They are not confusing, all manufacturers report their photosites in megapixels or some synonym regardless of color filtering, Sony is no different. All we care about are effective pixels. Sony has made it clear in the presentations I've seen and reps I've talked to that their imaging elements cover the full sensor. Panasonic on the other hand, does not report their effective pixels anywhere and it is not clear how they are utilizing the 16MP sensor in their AF100. The FS100 may seem to be an evolution from DSLRs in terms of its design, but it takes its sensor from the $13k Sony F3 whereas the AF100 sensor seems to share almost all of its specs with the sensor from the $1k GH2, which has always bothered me a bit.
    Well, there's marketing, and then there's actual performance. I am more interested in what the products actually DO, than what the manufacturers say about them.

    In my evaluation, I have found them to be extremely comparable in performance. Whether one manufacturer claims "it's the sensor from the F3" or another says that it's a new sensor or whatever, doesn't matter. What DOES matter is: how do they perform? And to that question, after extensive evaluation, I have found the answer -- they perform directly comparably. They are equally sensitive (as far as their ISO ranges go), they deliver comparable sharpness, they deliver comparable dynamic range (FS100 ever so slightly better, but it's a difference of 5%).

    Alan Roberts made some fascinating discoveries in his evaluation of the F3, and concluded that it was probably a 12.9 megapixel sensor. Not the claimed 3.3 megapixels. So yeah, it may sound like good marketing for Sony to say "same sensor as the F3!" but in reality, it performs just like the sensor in the AF100. Either the AF100's sensor is dramatically better than people have been claiming (when they disparage it by saying it's "from the $1k GH2") or the FS100's sensor is nowhere near as good as the vaunted F3, I cannot say. But what I can say, definitively, is that the AF100 and the FS100 perform comparably.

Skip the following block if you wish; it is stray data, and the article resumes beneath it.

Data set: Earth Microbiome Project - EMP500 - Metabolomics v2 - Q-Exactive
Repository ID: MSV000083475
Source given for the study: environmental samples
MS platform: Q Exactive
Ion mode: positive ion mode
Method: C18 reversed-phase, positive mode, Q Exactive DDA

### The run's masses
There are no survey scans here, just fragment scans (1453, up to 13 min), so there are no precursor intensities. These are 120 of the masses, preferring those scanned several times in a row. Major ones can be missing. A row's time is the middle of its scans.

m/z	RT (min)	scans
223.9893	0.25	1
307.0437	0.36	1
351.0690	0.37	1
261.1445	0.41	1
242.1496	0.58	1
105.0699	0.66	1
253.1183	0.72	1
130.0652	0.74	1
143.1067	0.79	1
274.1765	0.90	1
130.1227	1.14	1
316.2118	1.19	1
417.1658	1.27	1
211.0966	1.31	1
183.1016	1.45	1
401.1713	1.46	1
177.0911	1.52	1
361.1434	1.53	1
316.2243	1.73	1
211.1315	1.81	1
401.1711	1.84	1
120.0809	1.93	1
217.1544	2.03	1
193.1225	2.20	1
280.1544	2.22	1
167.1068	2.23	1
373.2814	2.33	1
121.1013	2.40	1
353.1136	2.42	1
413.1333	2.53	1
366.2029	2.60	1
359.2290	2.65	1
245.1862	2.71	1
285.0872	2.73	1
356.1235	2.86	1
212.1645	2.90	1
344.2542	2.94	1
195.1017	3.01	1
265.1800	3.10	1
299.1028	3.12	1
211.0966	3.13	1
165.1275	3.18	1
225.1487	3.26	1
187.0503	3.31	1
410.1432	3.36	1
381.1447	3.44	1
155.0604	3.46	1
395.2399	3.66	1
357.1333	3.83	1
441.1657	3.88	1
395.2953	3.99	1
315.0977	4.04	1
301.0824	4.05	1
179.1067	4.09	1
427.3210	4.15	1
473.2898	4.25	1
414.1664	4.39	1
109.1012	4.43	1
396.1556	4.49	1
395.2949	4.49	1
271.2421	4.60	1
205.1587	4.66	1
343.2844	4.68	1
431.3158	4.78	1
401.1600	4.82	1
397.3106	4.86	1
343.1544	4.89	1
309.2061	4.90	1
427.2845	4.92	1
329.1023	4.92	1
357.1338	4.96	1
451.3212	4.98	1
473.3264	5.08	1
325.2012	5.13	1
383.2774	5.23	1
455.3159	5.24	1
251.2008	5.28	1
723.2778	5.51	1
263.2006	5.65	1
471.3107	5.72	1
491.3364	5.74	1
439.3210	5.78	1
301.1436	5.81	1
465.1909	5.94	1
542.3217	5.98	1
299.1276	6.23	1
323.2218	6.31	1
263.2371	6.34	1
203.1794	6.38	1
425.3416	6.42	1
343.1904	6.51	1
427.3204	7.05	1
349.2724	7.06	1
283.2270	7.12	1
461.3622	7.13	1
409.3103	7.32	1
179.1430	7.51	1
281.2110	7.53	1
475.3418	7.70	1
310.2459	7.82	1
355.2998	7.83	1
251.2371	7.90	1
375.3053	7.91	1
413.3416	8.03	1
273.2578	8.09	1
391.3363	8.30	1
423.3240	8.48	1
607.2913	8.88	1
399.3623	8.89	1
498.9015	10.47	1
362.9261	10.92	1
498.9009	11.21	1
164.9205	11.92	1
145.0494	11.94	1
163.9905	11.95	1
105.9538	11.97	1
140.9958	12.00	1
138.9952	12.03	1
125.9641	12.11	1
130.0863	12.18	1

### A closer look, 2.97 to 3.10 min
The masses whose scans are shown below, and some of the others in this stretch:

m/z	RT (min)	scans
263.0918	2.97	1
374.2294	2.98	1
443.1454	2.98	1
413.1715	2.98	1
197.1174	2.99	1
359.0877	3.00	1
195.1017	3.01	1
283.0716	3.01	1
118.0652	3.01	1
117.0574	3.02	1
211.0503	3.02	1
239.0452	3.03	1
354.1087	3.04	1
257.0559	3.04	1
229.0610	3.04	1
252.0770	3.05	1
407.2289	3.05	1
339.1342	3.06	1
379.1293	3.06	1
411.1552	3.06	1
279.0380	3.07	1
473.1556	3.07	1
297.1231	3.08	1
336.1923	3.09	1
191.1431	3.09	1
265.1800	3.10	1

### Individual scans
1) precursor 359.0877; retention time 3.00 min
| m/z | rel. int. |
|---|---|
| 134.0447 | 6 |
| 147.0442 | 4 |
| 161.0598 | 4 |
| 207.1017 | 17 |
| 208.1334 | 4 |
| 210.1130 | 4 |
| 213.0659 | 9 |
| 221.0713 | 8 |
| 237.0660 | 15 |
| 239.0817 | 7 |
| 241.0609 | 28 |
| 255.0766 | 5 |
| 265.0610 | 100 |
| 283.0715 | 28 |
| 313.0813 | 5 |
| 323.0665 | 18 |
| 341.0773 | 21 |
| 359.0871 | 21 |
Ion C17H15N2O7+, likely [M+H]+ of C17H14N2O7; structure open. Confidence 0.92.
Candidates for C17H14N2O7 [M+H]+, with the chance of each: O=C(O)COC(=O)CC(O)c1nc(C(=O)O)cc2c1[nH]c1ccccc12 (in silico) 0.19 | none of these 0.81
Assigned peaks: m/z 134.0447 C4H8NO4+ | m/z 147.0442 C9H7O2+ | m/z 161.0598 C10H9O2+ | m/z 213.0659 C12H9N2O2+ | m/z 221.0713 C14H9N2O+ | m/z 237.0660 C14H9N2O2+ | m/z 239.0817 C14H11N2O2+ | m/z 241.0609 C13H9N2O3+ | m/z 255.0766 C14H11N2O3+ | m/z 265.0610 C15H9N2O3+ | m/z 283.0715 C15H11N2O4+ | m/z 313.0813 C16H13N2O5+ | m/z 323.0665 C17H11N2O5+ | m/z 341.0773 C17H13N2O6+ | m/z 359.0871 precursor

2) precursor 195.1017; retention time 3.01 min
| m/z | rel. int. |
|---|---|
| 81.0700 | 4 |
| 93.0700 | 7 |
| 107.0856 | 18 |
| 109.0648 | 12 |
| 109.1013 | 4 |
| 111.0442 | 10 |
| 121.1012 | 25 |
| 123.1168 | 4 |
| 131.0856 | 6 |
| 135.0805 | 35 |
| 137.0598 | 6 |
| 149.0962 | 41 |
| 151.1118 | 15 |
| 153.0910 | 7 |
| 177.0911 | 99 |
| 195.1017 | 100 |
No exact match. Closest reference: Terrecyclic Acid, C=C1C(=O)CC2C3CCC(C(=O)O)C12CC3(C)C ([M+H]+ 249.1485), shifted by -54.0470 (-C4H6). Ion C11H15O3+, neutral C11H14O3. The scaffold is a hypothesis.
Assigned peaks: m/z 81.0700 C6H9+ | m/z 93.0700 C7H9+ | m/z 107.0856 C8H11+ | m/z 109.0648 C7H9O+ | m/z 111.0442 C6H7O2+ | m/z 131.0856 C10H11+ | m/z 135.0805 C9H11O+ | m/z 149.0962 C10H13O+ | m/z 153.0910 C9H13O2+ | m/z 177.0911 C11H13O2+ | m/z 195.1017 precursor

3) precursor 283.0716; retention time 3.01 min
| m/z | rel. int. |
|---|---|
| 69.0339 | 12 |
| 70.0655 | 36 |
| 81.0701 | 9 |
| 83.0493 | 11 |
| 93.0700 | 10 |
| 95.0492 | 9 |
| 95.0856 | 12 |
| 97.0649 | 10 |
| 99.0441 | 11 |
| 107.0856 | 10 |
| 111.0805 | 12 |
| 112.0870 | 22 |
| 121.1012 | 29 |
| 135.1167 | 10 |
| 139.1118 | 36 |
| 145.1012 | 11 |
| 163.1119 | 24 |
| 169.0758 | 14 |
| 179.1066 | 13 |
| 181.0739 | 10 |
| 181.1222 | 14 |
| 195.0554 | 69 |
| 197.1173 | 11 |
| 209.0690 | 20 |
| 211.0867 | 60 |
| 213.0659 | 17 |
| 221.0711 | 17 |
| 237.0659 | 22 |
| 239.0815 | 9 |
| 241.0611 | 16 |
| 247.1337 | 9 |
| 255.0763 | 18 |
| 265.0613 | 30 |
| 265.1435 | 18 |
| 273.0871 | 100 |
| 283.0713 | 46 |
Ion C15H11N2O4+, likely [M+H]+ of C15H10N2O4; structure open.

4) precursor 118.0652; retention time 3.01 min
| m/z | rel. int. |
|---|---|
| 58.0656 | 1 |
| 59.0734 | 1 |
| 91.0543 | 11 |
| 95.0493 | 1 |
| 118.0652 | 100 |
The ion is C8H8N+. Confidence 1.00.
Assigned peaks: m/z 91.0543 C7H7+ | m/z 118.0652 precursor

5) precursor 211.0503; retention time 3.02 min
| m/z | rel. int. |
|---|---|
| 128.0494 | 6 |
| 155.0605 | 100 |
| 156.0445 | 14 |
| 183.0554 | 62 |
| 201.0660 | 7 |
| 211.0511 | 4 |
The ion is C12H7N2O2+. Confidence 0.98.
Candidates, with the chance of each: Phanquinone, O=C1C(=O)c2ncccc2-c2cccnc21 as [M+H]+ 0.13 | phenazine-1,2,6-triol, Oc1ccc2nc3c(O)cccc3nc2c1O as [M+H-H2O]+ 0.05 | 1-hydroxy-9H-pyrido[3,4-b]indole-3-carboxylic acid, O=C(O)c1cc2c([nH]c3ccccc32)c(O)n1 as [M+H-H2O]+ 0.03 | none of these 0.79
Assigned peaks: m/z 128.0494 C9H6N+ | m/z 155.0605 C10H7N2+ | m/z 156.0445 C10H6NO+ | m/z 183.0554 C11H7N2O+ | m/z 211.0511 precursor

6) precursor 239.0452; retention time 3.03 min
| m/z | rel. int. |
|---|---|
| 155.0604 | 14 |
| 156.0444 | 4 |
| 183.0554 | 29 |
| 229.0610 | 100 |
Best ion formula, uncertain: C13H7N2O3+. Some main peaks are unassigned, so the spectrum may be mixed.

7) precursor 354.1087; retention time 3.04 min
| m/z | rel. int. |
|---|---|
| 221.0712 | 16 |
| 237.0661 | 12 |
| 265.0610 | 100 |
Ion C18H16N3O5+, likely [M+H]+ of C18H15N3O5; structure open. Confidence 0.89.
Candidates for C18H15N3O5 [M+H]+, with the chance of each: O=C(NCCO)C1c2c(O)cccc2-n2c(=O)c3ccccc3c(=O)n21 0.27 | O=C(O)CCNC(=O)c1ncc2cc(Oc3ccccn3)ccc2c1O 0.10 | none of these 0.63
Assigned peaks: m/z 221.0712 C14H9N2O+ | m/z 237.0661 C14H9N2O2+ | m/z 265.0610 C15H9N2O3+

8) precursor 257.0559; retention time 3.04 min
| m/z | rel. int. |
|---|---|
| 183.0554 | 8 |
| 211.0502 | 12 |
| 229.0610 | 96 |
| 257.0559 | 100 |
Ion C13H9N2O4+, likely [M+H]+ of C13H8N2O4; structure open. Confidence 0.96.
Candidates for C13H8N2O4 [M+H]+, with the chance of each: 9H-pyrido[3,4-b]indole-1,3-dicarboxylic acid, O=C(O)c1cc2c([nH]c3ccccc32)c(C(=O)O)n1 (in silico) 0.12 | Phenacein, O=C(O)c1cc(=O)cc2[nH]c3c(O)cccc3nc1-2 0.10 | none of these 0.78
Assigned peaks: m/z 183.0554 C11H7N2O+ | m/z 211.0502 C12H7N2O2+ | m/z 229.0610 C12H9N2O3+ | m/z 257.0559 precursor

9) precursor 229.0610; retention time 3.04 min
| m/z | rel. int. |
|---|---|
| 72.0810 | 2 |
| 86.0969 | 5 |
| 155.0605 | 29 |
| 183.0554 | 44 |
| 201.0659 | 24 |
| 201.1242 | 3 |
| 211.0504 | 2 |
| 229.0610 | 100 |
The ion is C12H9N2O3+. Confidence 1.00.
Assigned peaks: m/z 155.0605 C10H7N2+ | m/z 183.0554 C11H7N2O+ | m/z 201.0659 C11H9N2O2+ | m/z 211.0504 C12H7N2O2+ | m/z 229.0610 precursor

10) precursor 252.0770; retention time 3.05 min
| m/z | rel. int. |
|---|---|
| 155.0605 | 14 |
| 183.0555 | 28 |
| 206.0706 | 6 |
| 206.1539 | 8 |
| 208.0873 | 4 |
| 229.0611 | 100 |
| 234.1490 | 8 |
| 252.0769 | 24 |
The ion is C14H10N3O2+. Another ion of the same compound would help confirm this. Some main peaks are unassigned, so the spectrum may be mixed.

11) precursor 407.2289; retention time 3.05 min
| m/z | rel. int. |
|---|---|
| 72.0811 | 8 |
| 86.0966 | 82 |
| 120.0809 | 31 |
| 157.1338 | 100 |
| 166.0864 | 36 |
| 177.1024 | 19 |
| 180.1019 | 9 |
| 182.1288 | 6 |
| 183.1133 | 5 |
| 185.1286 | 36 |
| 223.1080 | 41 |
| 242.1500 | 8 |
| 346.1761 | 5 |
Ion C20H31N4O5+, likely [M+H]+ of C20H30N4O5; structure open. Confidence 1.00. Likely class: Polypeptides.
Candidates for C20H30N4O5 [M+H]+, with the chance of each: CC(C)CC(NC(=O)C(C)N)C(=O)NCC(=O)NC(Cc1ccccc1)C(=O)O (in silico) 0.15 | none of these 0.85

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    #18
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    Is there an agenda here? Having owned both, I think it is easy to see that the FS100 provides a cleaner picture. Not that the Af100 is garbage, just easy to see in real world usage. It seems like much energy is being placed into placing the af100 above the fs100.

    Just my thoughts!


     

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    #19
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    All I did was put 'em side by side. I've been using the FS100 for a couple of weeks, I'd heard all the praise and all the excitement, and I kept looking for this magical super-sensitive amazing 3.4-megapixel image boost, and wasn't finding it. So I put the two cameras under the microscope, to get to the bottom of what is actually happening. And posted my results. That was my agenda.

    The FS100 sensor is bigger, which gives it a wider field of view. And it has higher potential gain settings, so for those who need to go into darker conditions, it has the ability to gain up more. Other than that, they are quite comparable in imaging. The main differences between them are in features and design, not in actual video performance.